“I really enjoy surgery, because it’s for the most part, you can see the patient, perform the operation, then have a fairly quick recovery,” Ivey said. “Everything’s kind of more on a short-term basis, so that’s the enjoyment part for me, and the attraction.”
Getting back to what he loves, treating and helping patients, was the impetus for the move from private practice to New River Medical Center.
“The primary motivation for me was to get out of private practice and not having to deal so much with billing and reimbursement issues and insurance issues and payrolls and office management and get myself into a hospital-employed position, which I’m at now,” he said “That’s helped a lot as far as making my work easier, I guess, for me where I can just concentrate on doing what I like to do — taking care of patients.”
Ivey began doing just that at the clinic May 1, and he said he’s enjoying his time in his new surroundings.
“This has been nice so far. Very nice,” he said.
“I love the community. I’m just really enjoying it. The hospital staff has been great. I’ve felt very welcome both here in the hospital campus as well as out in the community.”
Ivey said as a newcomer he’d prefer not to comment on the ongoing disagreements between the hospital and physicians at the Monticello Clinic, but offered a statement outlining his views on the community in general.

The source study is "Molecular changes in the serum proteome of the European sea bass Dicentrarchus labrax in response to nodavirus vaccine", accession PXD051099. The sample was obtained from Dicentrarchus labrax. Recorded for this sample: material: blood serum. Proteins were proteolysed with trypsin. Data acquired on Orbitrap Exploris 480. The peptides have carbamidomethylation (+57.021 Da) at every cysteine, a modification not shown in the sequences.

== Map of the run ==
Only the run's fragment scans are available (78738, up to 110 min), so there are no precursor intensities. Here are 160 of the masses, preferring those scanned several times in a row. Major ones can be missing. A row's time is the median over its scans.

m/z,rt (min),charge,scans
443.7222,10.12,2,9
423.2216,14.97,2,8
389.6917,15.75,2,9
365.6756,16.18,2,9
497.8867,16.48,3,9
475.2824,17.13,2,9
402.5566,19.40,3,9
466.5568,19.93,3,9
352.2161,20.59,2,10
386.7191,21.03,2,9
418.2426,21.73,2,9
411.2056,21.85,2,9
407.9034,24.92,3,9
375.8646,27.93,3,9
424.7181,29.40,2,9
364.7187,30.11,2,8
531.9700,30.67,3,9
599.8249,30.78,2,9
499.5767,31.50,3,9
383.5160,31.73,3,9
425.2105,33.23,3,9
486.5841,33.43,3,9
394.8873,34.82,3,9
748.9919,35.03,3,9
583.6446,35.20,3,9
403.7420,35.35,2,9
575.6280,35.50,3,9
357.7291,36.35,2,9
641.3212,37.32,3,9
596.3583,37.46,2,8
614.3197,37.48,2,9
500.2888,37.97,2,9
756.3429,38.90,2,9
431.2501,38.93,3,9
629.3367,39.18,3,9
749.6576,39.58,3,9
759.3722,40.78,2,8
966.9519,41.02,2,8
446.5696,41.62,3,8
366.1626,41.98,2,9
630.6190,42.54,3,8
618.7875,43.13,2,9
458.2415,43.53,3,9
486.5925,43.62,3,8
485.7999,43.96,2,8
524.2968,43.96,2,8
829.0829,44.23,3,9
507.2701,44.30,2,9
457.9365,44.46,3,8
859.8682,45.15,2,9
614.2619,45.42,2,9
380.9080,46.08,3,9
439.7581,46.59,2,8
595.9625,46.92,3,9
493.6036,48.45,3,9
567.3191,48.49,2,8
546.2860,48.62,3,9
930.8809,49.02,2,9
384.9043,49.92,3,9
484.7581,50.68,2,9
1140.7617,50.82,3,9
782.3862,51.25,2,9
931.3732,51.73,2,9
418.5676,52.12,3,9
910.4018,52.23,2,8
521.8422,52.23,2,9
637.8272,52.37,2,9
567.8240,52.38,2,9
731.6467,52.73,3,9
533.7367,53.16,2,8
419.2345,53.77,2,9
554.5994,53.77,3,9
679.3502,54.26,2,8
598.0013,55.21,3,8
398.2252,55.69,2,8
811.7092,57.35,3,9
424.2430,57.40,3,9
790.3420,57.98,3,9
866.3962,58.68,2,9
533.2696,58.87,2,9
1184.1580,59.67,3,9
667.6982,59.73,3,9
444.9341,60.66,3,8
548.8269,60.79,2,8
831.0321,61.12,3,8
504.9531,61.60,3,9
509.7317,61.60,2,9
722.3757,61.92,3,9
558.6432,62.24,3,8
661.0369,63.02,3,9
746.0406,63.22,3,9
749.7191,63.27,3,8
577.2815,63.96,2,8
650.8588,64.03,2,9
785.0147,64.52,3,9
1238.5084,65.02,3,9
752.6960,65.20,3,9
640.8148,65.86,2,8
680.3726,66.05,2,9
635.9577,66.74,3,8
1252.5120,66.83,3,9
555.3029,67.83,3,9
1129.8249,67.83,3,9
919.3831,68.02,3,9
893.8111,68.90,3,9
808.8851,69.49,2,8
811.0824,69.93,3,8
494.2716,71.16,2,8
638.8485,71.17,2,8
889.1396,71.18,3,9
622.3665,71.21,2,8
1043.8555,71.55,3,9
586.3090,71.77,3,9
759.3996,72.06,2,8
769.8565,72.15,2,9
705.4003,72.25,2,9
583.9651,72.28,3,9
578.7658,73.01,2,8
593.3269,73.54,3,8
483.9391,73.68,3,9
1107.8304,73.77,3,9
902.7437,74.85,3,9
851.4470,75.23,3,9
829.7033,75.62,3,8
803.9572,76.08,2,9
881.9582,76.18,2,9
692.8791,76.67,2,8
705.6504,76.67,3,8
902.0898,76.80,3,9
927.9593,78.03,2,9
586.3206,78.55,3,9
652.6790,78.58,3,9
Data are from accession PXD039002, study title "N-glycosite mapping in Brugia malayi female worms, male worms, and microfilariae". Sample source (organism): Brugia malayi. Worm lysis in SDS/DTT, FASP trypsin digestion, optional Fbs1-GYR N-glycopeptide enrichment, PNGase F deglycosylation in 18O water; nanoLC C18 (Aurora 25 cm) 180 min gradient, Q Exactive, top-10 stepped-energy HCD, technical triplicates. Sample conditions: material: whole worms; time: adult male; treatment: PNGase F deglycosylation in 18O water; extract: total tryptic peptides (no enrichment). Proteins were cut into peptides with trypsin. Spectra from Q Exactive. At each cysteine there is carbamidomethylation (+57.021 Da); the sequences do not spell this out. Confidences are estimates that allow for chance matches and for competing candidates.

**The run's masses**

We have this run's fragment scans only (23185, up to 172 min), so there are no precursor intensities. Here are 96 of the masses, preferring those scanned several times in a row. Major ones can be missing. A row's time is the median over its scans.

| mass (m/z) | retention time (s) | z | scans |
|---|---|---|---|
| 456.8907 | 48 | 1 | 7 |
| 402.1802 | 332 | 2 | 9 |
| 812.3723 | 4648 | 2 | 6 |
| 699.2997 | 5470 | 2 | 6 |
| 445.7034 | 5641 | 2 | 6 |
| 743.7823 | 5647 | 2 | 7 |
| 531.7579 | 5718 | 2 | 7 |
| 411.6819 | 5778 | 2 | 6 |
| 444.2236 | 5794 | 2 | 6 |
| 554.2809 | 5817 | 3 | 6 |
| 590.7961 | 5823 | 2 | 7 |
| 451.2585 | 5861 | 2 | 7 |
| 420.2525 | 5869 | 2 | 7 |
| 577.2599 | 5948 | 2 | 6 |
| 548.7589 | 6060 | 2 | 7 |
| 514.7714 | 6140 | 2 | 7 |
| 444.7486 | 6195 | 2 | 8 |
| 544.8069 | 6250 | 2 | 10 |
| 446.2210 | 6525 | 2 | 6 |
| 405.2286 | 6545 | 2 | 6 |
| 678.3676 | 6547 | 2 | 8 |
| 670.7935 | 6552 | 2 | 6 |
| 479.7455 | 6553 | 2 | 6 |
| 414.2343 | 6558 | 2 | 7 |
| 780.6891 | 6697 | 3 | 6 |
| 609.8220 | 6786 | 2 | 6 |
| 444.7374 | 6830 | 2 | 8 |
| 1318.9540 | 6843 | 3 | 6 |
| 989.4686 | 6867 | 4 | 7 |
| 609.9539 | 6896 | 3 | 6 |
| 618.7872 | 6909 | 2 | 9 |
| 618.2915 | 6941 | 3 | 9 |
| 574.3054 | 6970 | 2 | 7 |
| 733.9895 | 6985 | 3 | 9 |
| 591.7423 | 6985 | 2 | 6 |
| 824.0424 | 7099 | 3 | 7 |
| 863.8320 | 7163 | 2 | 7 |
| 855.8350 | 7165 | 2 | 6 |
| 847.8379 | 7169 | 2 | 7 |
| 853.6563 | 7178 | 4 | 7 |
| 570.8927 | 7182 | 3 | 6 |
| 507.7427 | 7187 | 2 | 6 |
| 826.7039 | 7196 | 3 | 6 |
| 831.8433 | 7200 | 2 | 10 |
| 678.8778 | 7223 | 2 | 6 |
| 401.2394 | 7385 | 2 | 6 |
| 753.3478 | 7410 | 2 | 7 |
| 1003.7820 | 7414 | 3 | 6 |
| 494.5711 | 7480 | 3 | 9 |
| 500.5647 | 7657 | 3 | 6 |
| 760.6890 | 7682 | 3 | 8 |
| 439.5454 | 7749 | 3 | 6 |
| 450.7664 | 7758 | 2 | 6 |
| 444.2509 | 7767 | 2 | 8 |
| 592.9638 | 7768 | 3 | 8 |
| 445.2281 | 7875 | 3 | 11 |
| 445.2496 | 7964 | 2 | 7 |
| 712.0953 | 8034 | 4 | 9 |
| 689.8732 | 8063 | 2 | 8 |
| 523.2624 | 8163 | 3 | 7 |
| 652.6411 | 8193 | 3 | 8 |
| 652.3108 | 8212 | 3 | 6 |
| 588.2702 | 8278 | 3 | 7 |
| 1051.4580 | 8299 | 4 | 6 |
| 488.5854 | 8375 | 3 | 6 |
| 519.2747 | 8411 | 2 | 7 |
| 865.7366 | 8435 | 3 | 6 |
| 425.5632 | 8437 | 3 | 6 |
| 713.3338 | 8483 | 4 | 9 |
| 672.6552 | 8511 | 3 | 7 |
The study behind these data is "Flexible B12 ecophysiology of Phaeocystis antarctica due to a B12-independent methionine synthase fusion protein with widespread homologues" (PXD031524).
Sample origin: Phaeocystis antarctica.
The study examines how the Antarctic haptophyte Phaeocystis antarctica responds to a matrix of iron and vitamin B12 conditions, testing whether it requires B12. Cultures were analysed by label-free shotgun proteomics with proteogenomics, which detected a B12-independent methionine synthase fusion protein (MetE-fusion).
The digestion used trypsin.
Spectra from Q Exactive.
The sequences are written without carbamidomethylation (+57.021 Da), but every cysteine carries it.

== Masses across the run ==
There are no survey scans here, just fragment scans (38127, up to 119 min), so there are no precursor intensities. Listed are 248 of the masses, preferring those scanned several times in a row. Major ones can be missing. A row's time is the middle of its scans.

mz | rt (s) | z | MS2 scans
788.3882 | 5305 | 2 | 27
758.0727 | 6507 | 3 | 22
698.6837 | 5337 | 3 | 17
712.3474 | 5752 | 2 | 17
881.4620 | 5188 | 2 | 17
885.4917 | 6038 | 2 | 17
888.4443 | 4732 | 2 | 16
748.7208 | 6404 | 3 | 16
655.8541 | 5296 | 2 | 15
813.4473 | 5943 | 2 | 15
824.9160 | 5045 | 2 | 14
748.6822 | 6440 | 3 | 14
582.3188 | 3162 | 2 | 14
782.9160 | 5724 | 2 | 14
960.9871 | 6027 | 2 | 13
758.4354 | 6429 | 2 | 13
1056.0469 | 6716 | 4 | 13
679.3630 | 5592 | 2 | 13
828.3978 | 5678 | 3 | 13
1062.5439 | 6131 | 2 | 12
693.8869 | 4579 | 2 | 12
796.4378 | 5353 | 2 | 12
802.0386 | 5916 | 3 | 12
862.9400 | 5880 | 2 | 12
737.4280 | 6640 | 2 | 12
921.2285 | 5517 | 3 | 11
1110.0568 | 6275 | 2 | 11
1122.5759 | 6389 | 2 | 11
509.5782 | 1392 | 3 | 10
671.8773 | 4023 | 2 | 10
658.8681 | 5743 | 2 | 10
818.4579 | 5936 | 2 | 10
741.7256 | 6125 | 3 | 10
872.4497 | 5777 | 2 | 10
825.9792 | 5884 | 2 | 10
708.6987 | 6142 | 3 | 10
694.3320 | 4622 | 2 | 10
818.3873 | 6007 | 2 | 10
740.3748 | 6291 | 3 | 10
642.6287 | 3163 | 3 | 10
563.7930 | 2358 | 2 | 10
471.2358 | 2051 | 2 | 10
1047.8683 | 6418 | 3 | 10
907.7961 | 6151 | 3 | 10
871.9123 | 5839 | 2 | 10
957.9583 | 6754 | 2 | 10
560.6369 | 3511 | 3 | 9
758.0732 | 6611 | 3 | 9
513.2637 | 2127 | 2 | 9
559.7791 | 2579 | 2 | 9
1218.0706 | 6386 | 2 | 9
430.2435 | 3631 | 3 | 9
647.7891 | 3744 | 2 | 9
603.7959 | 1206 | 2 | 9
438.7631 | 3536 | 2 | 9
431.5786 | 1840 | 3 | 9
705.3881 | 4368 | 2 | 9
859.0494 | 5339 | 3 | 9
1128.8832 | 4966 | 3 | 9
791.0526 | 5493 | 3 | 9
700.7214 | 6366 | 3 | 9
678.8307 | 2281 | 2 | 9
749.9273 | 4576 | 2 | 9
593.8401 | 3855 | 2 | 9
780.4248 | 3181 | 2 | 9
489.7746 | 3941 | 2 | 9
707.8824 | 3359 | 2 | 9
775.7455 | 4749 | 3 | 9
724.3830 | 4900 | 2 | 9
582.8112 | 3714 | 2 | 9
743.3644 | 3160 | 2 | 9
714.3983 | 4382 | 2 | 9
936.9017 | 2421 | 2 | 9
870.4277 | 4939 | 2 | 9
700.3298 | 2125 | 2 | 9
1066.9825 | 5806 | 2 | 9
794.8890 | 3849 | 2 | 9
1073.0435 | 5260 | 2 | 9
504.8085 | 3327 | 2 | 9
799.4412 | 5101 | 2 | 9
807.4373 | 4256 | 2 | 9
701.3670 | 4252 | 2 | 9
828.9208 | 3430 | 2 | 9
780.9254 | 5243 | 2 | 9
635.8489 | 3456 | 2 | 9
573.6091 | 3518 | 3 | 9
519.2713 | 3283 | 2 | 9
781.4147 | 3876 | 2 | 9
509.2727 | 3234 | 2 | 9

“I am a strong believer in supporting the institutions and businesses within your local community,” he said. “This simple action not only allows for financial stability of these businesses but it allows for a more cohesive and proud community for which everyone has a sense of ownership.
“New River Medical Center is a large employer for the region that provides excellent health care and contributes greatly to the region. Individual patients or their guardians have the ultimate choice on where to be treated. Our team at NRMC is committed to providing the very best patient-centered care to meet your needs now and in the future.”
Ivey, who played baseball at Iowa State, began running upon completion of his undergraduate degree as a way to stay fit. He completed six marathons immediately upon his completion of college. He took up running marathons again five or six years ago. Ivey says he likes running because it is a good stress reliever, and it makes him feel good physically and emotionally. He also collects pledges for the mileage he completes in each marathon as a way to raise money for St. Mary’s Catholic School in Storm Lake. Ivey has raised about $25,000 to date.
Ivey said he and his wife were active in their Iowa community, and he sees that continuing in Monticello. Until such time that he’s established and well known in the local medical and civic communities, however, you can expect Ivey to be very active and making his rounds, so to say, in another capacity.
“People will see me out running around,” said Ivey, who runs six to 10 miles daily with a 12-to 18-mile run each weekend. “‘There’s that guy. There he is, Forest Gump.’”